Projects done for university classes differ vastly from business applications you'll write at your work. The difference is lifespan. How long does university project "live"? In most cases, it starts when you write first line of code and ends when you get your mark. You could say that, effectively it only lives for the time of implementation. "Release" is usually equal to its "death".
Software done for business surpasses that release-death point of university project and continues to live as long as business needs it to. Which is very long. When talking about money, nobody will spend a broken penny to have "cooler and neater code". If software wrote in C 25 years ago still works and is good enough (as understood by its business owner needs), expect to be asked to maintain it (adding new features, improving old ones - changing source code).
We come to one very important point - regression. At the place I work we have two teams maintaining two apps; one, wrote around 5-6 years ago with very little code tests coverage*, and second one, newer version of the first application with full-blown tests suite (unit, integration and what not else). Both teams have dedicated manual (human) testers. Want to know how long does it take to introduce a new, fairly basic feature for the first team? 3 to 4 weeks. Half of this time is "checking whether everything else still works". This is busy time for manual testers. Phones are ringing, people get upset, something is broken again. Second team usually deals with such issues in less than 3 days.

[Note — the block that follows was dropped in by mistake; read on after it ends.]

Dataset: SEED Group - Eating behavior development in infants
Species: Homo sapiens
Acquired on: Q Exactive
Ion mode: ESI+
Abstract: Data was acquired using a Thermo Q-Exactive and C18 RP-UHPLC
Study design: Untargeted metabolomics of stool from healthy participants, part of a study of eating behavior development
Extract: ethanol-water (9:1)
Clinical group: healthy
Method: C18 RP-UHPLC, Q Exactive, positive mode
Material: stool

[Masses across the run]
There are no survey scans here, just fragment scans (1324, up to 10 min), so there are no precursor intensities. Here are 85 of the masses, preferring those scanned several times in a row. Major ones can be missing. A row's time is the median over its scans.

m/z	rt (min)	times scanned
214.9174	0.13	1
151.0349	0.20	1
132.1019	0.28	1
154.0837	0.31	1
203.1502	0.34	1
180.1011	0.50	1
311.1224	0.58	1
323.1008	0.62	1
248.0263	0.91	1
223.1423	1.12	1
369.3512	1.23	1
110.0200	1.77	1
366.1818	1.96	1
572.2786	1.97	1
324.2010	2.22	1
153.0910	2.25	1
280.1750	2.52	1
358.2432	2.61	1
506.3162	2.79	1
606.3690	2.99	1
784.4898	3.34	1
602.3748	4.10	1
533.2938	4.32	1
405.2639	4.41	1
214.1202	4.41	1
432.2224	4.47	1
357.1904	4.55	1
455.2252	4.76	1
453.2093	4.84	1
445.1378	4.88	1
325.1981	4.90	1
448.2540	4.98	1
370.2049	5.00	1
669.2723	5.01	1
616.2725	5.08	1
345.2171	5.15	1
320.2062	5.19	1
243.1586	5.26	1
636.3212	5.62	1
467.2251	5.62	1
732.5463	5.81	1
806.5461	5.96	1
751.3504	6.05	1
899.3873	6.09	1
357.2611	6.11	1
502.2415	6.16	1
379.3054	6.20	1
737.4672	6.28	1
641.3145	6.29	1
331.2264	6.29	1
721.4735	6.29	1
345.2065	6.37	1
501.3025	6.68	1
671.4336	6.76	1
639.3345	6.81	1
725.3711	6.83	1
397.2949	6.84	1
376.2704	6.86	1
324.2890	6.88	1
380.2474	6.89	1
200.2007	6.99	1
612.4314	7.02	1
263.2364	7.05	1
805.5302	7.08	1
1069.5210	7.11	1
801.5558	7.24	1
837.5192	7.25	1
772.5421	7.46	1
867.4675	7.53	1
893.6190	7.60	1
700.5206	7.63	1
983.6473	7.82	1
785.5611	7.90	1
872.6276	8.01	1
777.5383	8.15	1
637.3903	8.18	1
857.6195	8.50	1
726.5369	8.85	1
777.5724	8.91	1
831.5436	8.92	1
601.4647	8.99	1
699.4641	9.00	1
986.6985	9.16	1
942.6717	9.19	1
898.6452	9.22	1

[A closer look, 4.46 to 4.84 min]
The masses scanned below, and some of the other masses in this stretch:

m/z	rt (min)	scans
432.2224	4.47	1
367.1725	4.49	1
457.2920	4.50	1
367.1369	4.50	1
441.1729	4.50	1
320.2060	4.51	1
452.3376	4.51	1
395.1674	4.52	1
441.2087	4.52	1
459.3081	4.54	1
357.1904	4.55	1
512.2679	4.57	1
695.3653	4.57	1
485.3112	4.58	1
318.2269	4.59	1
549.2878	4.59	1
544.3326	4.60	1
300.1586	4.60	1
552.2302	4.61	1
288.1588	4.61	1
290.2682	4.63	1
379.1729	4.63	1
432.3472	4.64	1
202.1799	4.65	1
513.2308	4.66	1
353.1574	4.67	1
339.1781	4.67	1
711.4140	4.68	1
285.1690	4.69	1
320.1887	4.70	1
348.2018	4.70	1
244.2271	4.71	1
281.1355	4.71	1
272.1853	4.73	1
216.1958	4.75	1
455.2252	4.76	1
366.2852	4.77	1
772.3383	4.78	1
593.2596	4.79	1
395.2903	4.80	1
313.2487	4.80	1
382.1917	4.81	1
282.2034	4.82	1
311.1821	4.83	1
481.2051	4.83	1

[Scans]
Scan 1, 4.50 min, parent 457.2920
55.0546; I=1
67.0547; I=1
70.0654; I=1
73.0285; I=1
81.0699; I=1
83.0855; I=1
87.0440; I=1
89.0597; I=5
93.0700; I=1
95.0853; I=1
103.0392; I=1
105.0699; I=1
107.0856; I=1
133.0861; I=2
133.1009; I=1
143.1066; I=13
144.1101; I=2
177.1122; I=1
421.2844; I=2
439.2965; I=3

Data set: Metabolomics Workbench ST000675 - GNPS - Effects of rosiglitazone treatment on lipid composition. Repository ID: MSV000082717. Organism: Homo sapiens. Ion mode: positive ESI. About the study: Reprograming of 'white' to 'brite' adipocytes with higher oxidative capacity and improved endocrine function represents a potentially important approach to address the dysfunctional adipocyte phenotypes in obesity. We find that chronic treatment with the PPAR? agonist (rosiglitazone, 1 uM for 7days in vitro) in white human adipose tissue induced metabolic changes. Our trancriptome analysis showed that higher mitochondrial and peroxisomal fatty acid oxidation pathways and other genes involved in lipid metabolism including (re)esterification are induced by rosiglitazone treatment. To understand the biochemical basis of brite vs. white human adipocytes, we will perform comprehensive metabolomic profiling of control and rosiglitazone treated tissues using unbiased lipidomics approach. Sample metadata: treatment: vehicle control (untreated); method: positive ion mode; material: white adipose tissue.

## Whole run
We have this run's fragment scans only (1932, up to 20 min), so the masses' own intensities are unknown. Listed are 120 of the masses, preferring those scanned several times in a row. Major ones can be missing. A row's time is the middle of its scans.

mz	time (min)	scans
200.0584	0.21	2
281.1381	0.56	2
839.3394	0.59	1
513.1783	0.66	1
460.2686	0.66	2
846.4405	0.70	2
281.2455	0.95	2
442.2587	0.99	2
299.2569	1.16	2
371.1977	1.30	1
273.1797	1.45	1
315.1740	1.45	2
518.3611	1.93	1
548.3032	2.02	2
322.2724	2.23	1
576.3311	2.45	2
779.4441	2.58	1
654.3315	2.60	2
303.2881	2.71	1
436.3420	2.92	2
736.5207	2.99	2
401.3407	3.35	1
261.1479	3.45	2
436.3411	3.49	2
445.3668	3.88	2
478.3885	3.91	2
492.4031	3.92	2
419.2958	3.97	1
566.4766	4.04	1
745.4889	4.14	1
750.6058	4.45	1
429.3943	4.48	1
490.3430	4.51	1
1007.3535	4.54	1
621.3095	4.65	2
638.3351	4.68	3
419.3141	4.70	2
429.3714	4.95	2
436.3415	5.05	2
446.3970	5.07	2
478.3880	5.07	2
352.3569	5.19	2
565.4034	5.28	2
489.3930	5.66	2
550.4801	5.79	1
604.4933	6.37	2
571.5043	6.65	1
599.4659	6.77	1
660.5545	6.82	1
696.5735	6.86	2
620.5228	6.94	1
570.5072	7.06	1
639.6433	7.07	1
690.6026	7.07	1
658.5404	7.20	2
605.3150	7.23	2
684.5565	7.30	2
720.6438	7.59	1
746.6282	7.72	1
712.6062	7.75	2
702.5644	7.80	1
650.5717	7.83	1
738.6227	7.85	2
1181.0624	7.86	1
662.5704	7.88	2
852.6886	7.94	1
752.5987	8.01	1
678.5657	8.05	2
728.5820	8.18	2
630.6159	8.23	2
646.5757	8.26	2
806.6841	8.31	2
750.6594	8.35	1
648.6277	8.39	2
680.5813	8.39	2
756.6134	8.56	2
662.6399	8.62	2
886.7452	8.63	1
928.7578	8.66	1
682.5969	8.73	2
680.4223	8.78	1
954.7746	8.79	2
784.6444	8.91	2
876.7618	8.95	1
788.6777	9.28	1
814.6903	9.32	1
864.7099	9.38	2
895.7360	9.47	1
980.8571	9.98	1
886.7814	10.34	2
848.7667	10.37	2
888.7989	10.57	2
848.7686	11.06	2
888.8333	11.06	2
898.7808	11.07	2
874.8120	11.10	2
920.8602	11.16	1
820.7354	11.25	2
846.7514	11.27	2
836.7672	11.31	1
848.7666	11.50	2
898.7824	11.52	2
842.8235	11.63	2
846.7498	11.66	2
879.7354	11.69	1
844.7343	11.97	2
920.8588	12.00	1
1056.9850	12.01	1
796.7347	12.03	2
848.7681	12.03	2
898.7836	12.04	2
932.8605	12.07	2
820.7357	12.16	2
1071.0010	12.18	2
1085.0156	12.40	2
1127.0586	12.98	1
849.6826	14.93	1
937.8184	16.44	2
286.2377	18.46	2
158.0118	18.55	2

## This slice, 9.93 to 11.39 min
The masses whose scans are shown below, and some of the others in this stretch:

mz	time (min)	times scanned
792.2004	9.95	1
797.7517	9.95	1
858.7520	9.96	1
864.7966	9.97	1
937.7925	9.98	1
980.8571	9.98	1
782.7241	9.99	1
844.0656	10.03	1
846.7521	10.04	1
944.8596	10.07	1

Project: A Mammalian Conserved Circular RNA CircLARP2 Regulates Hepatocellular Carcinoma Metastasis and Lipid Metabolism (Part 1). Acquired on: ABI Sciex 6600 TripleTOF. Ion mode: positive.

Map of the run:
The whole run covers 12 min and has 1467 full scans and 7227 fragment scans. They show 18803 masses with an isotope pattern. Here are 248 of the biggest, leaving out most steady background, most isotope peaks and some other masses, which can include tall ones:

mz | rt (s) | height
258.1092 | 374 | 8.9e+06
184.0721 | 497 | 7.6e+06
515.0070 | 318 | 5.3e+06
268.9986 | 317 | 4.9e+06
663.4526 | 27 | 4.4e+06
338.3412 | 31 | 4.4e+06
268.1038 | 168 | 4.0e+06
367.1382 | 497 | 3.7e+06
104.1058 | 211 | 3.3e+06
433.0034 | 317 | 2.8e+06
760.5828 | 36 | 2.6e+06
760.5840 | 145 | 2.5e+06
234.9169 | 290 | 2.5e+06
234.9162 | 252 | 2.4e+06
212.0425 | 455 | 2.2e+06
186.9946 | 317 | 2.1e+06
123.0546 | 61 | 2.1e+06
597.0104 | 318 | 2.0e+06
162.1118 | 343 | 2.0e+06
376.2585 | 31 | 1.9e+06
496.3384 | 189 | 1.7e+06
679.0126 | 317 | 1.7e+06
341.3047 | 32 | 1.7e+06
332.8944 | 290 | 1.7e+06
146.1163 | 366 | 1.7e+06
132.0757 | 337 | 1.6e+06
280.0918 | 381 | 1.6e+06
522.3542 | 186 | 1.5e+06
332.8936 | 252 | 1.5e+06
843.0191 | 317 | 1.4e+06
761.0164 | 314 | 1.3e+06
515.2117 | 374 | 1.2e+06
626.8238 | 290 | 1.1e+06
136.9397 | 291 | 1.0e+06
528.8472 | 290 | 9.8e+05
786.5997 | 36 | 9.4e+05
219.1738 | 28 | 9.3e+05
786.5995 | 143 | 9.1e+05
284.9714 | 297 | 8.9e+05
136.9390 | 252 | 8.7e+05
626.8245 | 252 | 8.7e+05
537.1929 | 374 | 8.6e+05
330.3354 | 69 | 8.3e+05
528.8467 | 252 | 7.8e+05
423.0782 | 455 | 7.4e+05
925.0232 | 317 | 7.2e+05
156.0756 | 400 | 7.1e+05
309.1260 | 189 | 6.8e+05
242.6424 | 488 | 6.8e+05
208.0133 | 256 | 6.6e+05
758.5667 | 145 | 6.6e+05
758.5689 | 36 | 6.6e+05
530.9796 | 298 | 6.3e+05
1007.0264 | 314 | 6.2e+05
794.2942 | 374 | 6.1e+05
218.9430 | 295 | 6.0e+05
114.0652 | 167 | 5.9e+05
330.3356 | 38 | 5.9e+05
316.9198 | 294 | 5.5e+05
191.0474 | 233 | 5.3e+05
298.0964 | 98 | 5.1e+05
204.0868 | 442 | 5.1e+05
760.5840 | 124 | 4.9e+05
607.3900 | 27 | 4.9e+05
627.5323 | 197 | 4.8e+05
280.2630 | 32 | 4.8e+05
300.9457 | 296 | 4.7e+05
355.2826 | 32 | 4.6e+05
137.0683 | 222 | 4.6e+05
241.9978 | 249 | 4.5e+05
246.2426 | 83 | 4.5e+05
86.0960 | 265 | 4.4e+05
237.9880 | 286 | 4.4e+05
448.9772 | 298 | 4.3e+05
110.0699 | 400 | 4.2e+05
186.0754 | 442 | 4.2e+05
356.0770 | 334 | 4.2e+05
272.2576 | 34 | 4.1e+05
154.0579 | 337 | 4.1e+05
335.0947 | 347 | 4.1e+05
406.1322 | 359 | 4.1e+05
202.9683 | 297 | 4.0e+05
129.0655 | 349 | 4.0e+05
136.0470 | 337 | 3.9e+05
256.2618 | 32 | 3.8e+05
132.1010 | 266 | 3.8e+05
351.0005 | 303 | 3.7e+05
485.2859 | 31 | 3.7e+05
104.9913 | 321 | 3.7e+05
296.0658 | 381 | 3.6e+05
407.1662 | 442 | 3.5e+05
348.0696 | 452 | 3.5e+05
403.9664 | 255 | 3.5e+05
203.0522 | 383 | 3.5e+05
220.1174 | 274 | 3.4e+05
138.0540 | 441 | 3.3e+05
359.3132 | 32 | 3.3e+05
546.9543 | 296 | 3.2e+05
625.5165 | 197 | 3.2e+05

I by no means say that unit tests make your code error prone, correct or other fancy words you can come up with. Neither they make bugs magically disappear. But when combined with other methods of automated software testing, they make you applications much more maintainable than they would've been otherwise. This is a huge win.
And last but not least, comment by Brian which I think nails the whole issue:
(...) they do raise your confidence (or should...) that the code does what you designed it to do, and continues to do tomorrow what it does today.
Because between today and tomorrow, somebody might make tiny change which will cause the oh-so-important report generator code to crash. Tests push the odds that you'll find this out before your customer does a little bit to your side.
* They do slowly introduce more and more tests to their code base, but we all know how this stuff usually looks.